There’s one book on my bookshelf which I haven’t read and wished that I had the time to read. It’s called Logic and Contemporary Rhetoric: The Use of Reason in Everyday Life, written by a non-Christian, but the information is important to our day. I wish that there was an equivalent to this book that Christians can pick up and read and learn how to even better listen to the objections of our day to the gospel and begin to form reasoned replies. I actually own Greg Koukl’s Tactics: A Game Plan for Discussing Your Christian Convictions but haven’t read it yet. Maybe that’s such a book. Maybe one day when I don’t have so many deadlines and exam-dates I can read it. lol

 

Isaac

Note: R.C. Sproul is actually offering a series called The Consequences of Ideas: An Overview of Philosophy when you donate any amount to their ministry. I recognize how important that is. So, I’m ordering it (for future review when the time’s given to me to go over it, of course). The offer expires I think at the end of September.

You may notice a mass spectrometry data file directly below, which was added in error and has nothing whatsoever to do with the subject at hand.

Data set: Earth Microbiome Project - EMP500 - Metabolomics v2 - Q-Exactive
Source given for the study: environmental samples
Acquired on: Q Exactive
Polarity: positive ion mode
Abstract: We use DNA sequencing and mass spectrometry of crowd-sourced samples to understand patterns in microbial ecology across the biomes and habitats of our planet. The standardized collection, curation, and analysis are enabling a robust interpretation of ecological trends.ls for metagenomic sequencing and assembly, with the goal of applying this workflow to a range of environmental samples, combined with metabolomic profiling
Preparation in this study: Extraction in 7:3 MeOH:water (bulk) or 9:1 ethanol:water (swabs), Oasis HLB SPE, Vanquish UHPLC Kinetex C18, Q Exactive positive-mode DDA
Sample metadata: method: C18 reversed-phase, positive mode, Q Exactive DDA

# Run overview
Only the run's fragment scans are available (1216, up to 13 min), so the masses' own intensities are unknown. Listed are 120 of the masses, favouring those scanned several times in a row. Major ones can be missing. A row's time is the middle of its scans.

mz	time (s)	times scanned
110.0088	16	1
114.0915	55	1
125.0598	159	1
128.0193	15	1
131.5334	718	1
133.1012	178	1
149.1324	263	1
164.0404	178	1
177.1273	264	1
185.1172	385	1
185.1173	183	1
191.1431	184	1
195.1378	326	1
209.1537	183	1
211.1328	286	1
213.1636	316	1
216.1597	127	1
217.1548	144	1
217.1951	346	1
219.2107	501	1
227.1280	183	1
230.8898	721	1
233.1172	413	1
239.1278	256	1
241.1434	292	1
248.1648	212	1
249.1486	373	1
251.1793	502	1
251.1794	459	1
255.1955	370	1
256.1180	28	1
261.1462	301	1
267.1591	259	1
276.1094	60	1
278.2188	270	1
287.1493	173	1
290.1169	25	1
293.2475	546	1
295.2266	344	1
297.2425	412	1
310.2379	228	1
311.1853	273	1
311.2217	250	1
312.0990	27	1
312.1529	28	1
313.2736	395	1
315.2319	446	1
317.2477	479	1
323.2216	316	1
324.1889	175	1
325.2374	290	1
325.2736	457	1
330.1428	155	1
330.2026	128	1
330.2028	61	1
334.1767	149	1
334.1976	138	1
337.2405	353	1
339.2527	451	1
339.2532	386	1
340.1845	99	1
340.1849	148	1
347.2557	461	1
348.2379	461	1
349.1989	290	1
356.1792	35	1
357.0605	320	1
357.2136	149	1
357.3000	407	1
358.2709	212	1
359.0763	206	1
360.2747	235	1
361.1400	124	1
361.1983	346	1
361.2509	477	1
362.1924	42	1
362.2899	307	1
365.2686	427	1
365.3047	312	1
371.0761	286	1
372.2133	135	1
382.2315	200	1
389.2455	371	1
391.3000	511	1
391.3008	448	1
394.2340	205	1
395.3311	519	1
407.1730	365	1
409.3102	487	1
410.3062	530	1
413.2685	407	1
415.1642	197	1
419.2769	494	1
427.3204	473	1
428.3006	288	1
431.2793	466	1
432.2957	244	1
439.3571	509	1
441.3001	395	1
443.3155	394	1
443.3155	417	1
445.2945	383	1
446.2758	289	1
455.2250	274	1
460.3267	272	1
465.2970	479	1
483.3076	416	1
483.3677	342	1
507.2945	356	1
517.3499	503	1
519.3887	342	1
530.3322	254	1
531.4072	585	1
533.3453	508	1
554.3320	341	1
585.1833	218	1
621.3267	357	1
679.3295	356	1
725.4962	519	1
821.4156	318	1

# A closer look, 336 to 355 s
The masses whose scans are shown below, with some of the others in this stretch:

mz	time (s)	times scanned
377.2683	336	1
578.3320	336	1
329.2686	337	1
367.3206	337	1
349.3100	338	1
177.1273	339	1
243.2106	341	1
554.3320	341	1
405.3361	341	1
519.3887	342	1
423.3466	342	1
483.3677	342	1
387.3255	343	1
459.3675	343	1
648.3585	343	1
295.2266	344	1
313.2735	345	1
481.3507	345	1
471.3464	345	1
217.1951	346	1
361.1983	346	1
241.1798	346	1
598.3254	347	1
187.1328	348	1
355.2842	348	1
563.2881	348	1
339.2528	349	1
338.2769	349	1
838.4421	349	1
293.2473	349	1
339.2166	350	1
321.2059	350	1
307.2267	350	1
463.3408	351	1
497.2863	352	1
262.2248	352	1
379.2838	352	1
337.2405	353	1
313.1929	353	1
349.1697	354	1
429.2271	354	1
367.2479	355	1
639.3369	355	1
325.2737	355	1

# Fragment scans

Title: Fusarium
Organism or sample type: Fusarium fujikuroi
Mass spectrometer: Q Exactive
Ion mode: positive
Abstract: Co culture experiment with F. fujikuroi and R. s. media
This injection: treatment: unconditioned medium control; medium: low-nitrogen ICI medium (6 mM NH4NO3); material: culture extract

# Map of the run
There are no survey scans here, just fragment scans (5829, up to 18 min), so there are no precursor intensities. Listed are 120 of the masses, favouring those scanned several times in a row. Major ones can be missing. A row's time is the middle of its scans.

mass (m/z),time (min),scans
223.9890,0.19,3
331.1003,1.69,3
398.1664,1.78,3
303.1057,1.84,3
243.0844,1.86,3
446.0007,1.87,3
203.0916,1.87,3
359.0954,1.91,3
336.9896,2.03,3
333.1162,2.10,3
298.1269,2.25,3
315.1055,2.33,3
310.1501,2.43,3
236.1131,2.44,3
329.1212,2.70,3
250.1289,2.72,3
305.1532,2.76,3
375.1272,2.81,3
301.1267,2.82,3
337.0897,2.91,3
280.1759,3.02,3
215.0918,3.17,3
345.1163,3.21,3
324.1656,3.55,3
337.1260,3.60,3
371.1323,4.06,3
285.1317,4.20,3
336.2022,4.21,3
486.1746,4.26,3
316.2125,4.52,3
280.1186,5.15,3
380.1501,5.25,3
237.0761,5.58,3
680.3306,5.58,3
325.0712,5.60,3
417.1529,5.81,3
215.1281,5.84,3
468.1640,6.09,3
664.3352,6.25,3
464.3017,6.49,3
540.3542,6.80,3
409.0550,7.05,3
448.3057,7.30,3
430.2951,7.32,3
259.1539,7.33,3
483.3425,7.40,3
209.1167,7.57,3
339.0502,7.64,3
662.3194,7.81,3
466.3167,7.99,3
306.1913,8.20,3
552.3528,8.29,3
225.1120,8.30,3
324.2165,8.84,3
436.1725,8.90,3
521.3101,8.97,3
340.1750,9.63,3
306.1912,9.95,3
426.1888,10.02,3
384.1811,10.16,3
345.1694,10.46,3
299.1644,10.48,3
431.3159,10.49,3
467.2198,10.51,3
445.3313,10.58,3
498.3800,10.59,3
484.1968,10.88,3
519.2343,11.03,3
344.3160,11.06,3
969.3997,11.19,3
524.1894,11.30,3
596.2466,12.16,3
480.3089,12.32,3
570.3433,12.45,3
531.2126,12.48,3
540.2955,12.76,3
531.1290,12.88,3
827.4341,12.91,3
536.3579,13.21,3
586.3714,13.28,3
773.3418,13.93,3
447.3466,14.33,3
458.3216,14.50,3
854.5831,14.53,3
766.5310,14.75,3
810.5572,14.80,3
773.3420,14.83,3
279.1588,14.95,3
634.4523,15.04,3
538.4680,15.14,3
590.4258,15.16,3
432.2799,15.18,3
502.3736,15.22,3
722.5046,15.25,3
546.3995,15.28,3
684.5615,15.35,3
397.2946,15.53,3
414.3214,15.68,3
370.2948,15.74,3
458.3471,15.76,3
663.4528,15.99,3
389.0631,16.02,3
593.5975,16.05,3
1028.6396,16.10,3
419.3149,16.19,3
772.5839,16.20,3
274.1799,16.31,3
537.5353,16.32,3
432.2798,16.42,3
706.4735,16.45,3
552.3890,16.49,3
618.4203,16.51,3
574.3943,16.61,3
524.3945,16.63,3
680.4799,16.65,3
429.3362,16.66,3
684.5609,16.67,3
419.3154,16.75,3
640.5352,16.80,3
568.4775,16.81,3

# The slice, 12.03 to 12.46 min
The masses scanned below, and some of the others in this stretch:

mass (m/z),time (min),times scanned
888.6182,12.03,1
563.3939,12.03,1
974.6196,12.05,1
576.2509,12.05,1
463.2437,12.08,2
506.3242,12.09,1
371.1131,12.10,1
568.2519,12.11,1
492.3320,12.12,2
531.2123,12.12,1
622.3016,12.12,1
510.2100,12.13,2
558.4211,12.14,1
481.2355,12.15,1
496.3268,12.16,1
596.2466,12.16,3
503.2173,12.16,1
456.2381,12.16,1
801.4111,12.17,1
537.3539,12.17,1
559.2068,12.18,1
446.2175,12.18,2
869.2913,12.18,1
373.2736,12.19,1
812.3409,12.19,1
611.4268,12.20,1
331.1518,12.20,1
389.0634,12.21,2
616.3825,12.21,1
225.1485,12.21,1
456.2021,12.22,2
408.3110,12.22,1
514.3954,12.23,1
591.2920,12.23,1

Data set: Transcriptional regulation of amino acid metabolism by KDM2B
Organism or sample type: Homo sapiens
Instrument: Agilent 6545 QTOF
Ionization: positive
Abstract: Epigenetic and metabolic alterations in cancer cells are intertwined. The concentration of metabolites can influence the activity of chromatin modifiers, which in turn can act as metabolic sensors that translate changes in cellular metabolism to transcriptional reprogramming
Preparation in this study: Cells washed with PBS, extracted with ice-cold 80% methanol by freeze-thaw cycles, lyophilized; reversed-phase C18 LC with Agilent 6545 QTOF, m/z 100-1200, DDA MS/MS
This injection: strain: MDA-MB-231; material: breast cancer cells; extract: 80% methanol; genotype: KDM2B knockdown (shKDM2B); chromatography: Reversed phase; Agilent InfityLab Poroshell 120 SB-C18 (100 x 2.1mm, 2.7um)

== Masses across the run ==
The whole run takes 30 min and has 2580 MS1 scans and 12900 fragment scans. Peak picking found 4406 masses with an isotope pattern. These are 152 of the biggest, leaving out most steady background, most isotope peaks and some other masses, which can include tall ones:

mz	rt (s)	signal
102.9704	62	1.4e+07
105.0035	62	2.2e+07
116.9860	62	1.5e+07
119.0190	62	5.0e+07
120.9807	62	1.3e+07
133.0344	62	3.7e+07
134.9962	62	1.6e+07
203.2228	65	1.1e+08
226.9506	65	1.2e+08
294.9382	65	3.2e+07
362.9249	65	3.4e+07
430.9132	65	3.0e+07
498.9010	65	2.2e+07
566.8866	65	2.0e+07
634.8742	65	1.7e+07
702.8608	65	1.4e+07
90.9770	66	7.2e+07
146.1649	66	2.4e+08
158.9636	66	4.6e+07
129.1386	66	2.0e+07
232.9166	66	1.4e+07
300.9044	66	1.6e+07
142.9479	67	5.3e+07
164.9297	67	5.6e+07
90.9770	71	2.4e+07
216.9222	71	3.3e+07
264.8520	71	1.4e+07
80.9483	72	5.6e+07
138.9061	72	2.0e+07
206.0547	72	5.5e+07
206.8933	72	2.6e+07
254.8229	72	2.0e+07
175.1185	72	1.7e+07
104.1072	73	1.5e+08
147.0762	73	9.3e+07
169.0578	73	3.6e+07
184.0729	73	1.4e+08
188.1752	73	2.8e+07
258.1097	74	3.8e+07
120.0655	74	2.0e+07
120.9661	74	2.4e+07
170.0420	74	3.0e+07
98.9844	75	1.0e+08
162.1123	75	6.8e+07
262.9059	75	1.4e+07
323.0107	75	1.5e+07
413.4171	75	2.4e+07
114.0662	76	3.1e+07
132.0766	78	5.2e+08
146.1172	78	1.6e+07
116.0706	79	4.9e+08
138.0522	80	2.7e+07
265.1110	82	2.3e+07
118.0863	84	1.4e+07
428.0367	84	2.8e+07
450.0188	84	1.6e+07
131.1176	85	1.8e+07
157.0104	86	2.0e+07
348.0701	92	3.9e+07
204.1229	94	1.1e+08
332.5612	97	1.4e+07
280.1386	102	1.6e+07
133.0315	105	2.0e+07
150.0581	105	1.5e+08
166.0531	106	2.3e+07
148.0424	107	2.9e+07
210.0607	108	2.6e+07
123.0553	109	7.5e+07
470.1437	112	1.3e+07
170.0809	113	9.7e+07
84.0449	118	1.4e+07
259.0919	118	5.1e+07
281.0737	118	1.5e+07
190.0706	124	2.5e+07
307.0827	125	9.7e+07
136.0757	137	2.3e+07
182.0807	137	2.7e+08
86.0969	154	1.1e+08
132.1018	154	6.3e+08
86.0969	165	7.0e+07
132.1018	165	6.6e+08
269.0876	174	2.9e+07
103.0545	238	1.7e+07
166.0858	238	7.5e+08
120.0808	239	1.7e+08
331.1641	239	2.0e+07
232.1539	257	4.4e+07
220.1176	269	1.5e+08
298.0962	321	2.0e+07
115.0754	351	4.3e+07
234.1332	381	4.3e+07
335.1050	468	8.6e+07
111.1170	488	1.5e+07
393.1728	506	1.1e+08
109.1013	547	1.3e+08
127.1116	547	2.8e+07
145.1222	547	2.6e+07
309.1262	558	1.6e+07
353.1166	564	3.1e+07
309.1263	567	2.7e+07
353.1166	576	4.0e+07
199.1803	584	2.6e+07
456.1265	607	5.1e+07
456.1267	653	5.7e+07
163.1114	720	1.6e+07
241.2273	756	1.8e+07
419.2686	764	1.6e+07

Scutum Fidei – Update to a Popular Symbolic Graphic

// June 28th, 2013 // 1 Comment » // Apologetics, Theology

There’s a popular graphic that I used in my writings on the doctrine of the Trinity that illustrated the Trinity very clearly. What it illustrates is perfect: it illustrates the teaching of the biblical, historical Trinity without it getting confused with common unbilblical heresies or anti-Christological variants (such as Unitarianism, Modalism, Eutychianism, Nestorianism, Oneness, etc.). The Father, the Son, and the Holy Spirit can each be called GOD; But, the Father is not the Son, the Son is not the Father, the Father is not the Holy Spirit, and so on. In other words, each individual Person is and can each be called God (and is God), but each Person remains distinct. (Theological Note: This is never to be thought of as an icon or image of God Himself (which would be a graven image) but an illustration of the teaching of the Trinity itself and how we understand it.)